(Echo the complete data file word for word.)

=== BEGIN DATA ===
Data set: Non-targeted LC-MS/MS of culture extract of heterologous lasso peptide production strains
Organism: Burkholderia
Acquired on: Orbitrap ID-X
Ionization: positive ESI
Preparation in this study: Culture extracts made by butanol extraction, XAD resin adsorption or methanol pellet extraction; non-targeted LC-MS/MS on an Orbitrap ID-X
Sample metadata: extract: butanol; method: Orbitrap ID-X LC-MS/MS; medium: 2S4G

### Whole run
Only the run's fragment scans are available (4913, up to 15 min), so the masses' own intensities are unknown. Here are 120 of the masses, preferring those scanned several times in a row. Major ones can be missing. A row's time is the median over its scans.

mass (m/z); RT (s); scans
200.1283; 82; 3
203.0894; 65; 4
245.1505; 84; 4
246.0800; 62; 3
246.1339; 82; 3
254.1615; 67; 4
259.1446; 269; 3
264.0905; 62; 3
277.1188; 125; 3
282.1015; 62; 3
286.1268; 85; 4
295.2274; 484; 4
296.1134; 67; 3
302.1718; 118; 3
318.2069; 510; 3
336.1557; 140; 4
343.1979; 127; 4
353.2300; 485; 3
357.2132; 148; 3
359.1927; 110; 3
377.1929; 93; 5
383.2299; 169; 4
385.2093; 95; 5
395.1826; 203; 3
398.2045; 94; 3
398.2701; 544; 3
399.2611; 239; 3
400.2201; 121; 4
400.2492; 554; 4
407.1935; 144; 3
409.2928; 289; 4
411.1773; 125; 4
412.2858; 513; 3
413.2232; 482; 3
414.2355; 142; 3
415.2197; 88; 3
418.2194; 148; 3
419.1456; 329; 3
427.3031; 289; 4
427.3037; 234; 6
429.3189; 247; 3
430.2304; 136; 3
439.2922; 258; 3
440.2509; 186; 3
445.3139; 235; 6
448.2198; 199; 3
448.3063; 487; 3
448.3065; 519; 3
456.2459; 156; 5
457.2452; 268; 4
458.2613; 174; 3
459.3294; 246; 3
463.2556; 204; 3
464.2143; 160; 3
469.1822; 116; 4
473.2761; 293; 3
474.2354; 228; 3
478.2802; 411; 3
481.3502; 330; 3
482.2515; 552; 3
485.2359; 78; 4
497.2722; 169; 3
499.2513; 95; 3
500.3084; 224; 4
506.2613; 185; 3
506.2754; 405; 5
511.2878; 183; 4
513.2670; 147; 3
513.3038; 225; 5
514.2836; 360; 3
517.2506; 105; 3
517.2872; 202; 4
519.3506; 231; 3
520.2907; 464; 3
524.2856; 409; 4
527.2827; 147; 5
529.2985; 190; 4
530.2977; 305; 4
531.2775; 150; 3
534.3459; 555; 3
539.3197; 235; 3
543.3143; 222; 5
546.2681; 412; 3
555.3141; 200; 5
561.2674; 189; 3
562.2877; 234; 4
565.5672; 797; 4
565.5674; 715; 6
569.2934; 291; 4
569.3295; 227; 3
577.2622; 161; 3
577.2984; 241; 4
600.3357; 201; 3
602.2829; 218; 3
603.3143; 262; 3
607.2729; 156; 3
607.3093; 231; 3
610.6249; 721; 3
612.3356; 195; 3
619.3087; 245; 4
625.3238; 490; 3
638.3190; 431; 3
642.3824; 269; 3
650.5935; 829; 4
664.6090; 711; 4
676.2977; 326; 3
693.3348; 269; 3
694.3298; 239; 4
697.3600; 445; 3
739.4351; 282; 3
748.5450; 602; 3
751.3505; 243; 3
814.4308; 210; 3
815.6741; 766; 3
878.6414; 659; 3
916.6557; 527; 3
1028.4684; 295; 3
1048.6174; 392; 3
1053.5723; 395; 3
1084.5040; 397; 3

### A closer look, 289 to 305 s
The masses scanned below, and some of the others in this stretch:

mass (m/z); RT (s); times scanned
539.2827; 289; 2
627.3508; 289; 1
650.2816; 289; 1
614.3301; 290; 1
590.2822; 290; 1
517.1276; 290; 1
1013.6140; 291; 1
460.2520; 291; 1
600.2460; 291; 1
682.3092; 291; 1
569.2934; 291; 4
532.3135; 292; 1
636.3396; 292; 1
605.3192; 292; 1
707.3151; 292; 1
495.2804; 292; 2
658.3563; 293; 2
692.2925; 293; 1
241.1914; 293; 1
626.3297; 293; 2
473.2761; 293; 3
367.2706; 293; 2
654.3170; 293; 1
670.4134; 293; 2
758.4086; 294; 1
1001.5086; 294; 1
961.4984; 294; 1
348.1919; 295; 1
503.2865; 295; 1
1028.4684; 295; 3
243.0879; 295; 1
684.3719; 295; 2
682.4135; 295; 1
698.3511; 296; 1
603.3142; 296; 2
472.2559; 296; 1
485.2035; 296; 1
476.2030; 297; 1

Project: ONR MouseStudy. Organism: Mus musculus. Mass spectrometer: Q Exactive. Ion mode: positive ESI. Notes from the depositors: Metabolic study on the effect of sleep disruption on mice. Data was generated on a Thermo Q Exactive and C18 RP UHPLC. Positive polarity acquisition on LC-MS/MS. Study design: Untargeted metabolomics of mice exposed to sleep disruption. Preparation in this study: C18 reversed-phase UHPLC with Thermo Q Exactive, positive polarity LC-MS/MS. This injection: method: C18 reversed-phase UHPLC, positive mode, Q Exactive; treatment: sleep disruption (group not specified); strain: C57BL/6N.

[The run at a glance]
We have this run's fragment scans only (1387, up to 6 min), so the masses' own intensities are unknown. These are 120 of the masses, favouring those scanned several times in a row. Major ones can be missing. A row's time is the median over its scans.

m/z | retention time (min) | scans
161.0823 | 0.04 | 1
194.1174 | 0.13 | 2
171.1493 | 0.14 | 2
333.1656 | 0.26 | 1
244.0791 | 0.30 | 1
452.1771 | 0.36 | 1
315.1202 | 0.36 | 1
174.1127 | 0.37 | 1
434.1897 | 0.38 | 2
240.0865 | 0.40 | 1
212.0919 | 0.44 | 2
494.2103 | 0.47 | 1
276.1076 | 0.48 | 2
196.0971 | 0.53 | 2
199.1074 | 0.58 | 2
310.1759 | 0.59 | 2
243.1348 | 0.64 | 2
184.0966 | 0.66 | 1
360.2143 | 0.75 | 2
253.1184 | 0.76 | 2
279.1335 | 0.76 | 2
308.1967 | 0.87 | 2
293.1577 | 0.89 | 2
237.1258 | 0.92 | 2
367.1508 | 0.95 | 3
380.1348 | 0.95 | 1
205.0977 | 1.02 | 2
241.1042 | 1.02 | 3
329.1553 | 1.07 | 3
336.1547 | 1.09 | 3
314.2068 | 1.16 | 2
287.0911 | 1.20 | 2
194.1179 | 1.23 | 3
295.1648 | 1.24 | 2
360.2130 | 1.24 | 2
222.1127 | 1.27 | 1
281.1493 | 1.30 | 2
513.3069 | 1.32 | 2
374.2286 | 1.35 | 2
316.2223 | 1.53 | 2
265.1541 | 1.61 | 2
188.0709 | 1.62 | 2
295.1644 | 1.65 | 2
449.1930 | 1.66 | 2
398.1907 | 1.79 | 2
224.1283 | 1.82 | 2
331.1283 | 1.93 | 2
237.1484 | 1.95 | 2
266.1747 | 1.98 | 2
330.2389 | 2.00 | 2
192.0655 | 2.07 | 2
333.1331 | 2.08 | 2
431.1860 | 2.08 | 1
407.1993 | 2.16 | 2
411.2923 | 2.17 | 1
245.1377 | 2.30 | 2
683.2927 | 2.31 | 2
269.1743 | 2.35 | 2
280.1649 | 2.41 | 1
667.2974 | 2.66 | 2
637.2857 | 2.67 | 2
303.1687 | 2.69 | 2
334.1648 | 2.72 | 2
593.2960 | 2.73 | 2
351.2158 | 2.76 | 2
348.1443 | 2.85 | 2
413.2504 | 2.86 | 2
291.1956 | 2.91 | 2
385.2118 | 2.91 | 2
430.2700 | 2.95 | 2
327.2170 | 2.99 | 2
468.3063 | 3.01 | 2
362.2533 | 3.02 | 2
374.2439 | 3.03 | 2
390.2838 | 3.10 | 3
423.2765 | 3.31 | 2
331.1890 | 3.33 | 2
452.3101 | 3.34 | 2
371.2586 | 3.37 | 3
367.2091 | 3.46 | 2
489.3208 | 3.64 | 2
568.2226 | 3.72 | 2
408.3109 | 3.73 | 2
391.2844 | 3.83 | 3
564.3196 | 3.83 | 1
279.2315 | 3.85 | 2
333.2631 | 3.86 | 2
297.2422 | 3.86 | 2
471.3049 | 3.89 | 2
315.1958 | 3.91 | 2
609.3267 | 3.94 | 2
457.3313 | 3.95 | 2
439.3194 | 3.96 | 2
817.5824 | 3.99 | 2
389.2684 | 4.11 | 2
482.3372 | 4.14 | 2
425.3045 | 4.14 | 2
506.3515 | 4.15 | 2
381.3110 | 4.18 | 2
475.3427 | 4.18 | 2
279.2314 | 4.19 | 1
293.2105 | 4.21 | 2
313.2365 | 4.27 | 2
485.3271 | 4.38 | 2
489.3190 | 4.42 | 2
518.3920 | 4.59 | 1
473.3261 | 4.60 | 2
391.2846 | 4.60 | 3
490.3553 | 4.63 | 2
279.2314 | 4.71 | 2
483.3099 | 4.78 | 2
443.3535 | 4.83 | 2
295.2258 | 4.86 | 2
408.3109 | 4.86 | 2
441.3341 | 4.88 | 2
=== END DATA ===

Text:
Data set: Non-targeted LC-MS/MS of culture extract of heterologous lasso peptide production strains
Organism: Burkholderia
Acquired on: Orbitrap ID-X
Ionization: positive ESI
Preparation in this study: Culture extracts made by butanol extraction, XAD resin adsorption or methanol pellet extraction; non-targeted LC-MS/MS on an Orbitrap ID-X
Sample metadata: extract: butanol; method: Orbitrap ID-X LC-MS/MS; medium: 2S4G

### Whole run
Only the run's fragment scans are available (4913, up to 15 min), so the masses' own intensities are unknown. Here are 120 of the masses, preferring those scanned several times in a row. Major ones can be missing. A row's time is the median over its scans.

mass (m/z); RT (s); scans
200.1283; 82; 3
203.0894; 65; 4
245.1505; 84; 4
246.0800; 62; 3
246.1339; 82; 3
254.1615; 67; 4
259.1446; 269; 3
264.0905; 62; 3
277.1188; 125; 3
282.1015; 62; 3
286.1268; 85; 4
295.2274; 484; 4
296.1134; 67; 3
302.1718; 118; 3
318.2069; 510; 3
336.1557; 140; 4
343.1979; 127; 4
353.2300; 485; 3
357.2132; 148; 3
359.1927; 110; 3
377.1929; 93; 5
383.2299; 169; 4
385.2093; 95; 5
395.1826; 203; 3
398.2045; 94; 3
398.2701; 544; 3
399.2611; 239; 3
400.2201; 121; 4
400.2492; 554; 4
407.1935; 144; 3
409.2928; 289; 4
411.1773; 125; 4
412.2858; 513; 3
413.2232; 482; 3
414.2355; 142; 3
415.2197; 88; 3
418.2194; 148; 3
419.1456; 329; 3
427.3031; 289; 4
427.3037; 234; 6
429.3189; 247; 3
430.2304; 136; 3
439.2922; 258; 3
440.2509; 186; 3
445.3139; 235; 6
448.2198; 199; 3
448.3063; 487; 3
448.3065; 519; 3
456.2459; 156; 5
457.2452; 268; 4
458.2613; 174; 3
459.3294; 246; 3
463.2556; 204; 3
464.2143; 160; 3
469.1822; 116; 4
473.2761; 293; 3
474.2354; 228; 3
478.2802; 411; 3
481.3502; 330; 3
482.2515; 552; 3
485.2359; 78; 4
497.2722; 169; 3
499.2513; 95; 3
500.3084; 224; 4
506.2613; 185; 3
506.2754; 405; 5
511.2878; 183; 4
513.2670; 147; 3
513.3038; 225; 5
514.2836; 360; 3
517.2506; 105; 3
517.2872; 202; 4
519.3506; 231; 3
520.2907; 464; 3
524.2856; 409; 4
527.2827; 147; 5
529.2985; 190; 4
530.2977; 305; 4
531.2775; 150; 3
534.3459; 555; 3
539.3197; 235; 3
543.3143; 222; 5
546.2681; 412; 3
555.3141; 200; 5
561.2674; 189; 3
562.2877; 234; 4
565.5672; 797; 4
565.5674; 715; 6
569.2934; 291; 4
569.3295; 227; 3
577.2622; 161; 3
577.2984; 241; 4
600.3357; 201; 3
602.2829; 218; 3
603.3143; 262; 3
607.2729; 156; 3
607.3093; 231; 3
610.6249; 721; 3
612.3356; 195; 3
619.3087; 245; 4
625.3238; 490; 3
638.3190; 431; 3
642.3824; 269; 3
650.5935; 829; 4
664.6090; 711; 4
676.2977; 326; 3
693.3348; 269; 3
694.3298; 239; 4
697.3600; 445; 3
739.4351; 282; 3
748.5450; 602; 3
751.3505; 243; 3
814.4308; 210; 3
815.6741; 766; 3
878.6414; 659; 3
916.6557; 527; 3
1028.4684; 295; 3
1048.6174; 392; 3
1053.5723; 395; 3
1084.5040; 397; 3

### A closer look, 289 to 305 s
The masses scanned below, and some of the others in this stretch:

mass (m/z); RT (s); times scanned
539.2827; 289; 2
627.3508; 289; 1
650.2816; 289; 1
614.3301; 290; 1
590.2822; 290; 1
517.1276; 290; 1
1013.6140; 291; 1
460.2520; 291; 1
600.2460; 291; 1
682.3092; 291; 1
569.2934; 291; 4
532.3135; 292; 1
636.3396; 292; 1
605.3192; 292; 1
707.3151; 292; 1
495.2804; 292; 2
658.3563; 293; 2
692.2925; 293; 1
241.1914; 293; 1
626.3297; 293; 2
473.2761; 293; 3
367.2706; 293; 2
654.3170; 293; 1
670.4134; 293; 2
758.4086; 294; 1
1001.5086; 294; 1
961.4984; 294; 1
348.1919; 295; 1
503.2865; 295; 1
1028.4684; 295; 3
243.0879; 295; 1
684.3719; 295; 2
682.4135; 295; 1
698.3511; 296; 1
603.3142; 296; 2
472.2559; 296; 1
485.2035; 296; 1
476.2030; 297; 1

Project: ONR MouseStudy. Organism: Mus musculus. Mass spectrometer: Q Exactive. Ion mode: positive ESI. Notes from the depositors: Metabolic study on the effect of sleep disruption on mice. Data was generated on a Thermo Q Exactive and C18 RP UHPLC. Positive polarity acquisition on LC-MS/MS. Study design: Untargeted metabolomics of mice exposed to sleep disruption. Preparation in this study: C18 reversed-phase UHPLC with Thermo Q Exactive, positive polarity LC-MS/MS. This injection: method: C18 reversed-phase UHPLC, positive mode, Q Exactive; treatment: sleep disruption (group not specified); strain: C57BL/6N.

[The run at a glance]
We have this run's fragment scans only (1387, up to 6 min), so the masses' own intensities are unknown. These are 120 of the masses, favouring those scanned several times in a row. Major ones can be missing. A row's time is the median over its scans.

m/z | retention time (min) | scans
161.0823 | 0.04 | 1
194.1174 | 0.13 | 2
171.1493 | 0.14 | 2
333.1656 | 0.26 | 1
244.0791 | 0.30 | 1
452.1771 | 0.36 | 1
315.1202 | 0.36 | 1
174.1127 | 0.37 | 1
434.1897 | 0.38 | 2
240.0865 | 0.40 | 1
212.0919 | 0.44 | 2
494.2103 | 0.47 | 1
276.1076 | 0.48 | 2
196.0971 | 0.53 | 2
199.1074 | 0.58 | 2
310.1759 | 0.59 | 2
243.1348 | 0.64 | 2
184.0966 | 0.66 | 1
360.2143 | 0.75 | 2
253.1184 | 0.76 | 2
279.1335 | 0.76 | 2
308.1967 | 0.87 | 2
293.1577 | 0.89 | 2
237.1258 | 0.92 | 2
367.1508 | 0.95 | 3
380.1348 | 0.95 | 1
205.0977 | 1.02 | 2
241.1042 | 1.02 | 3
329.1553 | 1.07 | 3
336.1547 | 1.09 | 3
314.2068 | 1.16 | 2
287.0911 | 1.20 | 2
194.1179 | 1.23 | 3
295.1648 | 1.24 | 2
360.2130 | 1.24 | 2
222.1127 | 1.27 | 1
281.1493 | 1.30 | 2
513.3069 | 1.32 | 2
374.2286 | 1.35 | 2
316.2223 | 1.53 | 2
265.1541 | 1.61 | 2
188.0709 | 1.62 | 2
295.1644 | 1.65 | 2
449.1930 | 1.66 | 2
398.1907 | 1.79 | 2
224.1283 | 1.82 | 2
331.1283 | 1.93 | 2
237.1484 | 1.95 | 2
266.1747 | 1.98 | 2
330.2389 | 2.00 | 2
192.0655 | 2.07 | 2
333.1331 | 2.08 | 2
431.1860 | 2.08 | 1
407.1993 | 2.16 | 2
411.2923 | 2.17 | 1
245.1377 | 2.30 | 2
683.2927 | 2.31 | 2
269.1743 | 2.35 | 2
280.1649 | 2.41 | 1
667.2974 | 2.66 | 2
637.2857 | 2.67 | 2
303.1687 | 2.69 | 2
334.1648 | 2.72 | 2
593.2960 | 2.73 | 2
351.2158 | 2.76 | 2
348.1443 | 2.85 | 2
413.2504 | 2.86 | 2
291.1956 | 2.91 | 2
385.2118 | 2.91 | 2
430.2700 | 2.95 | 2
327.2170 | 2.99 | 2
468.3063 | 3.01 | 2
362.2533 | 3.02 | 2
374.2439 | 3.03 | 2
390.2838 | 3.10 | 3
423.2765 | 3.31 | 2
331.1890 | 3.33 | 2
452.3101 | 3.34 | 2
371.2586 | 3.37 | 3
367.2091 | 3.46 | 2
489.3208 | 3.64 | 2
568.2226 | 3.72 | 2
408.3109 | 3.73 | 2
391.2844 | 3.83 | 3
564.3196 | 3.83 | 1
279.2315 | 3.85 | 2
333.2631 | 3.86 | 2
297.2422 | 3.86 | 2
471.3049 | 3.89 | 2
315.1958 | 3.91 | 2
609.3267 | 3.94 | 2
457.3313 | 3.95 | 2
439.3194 | 3.96 | 2
817.5824 | 3.99 | 2
389.2684 | 4.11 | 2
482.3372 | 4.14 | 2
425.3045 | 4.14 | 2
506.3515 | 4.15 | 2
381.3110 | 4.18 | 2
475.3427 | 4.18 | 2
279.2314 | 4.19 | 1
293.2105 | 4.21 | 2
313.2365 | 4.27 | 2
485.3271 | 4.38 | 2
489.3190 | 4.42 | 2
518.3920 | 4.59 | 1
473.3261 | 4.60 | 2
391.2846 | 4.60 | 3
490.3553 | 4.63 | 2
279.2314 | 4.71 | 2
483.3099 | 4.78 | 2
443.3535 | 4.83 | 2
295.2258 | 4.86 | 2
408.3109 | 4.86 | 2
441.3341 | 4.88 | 2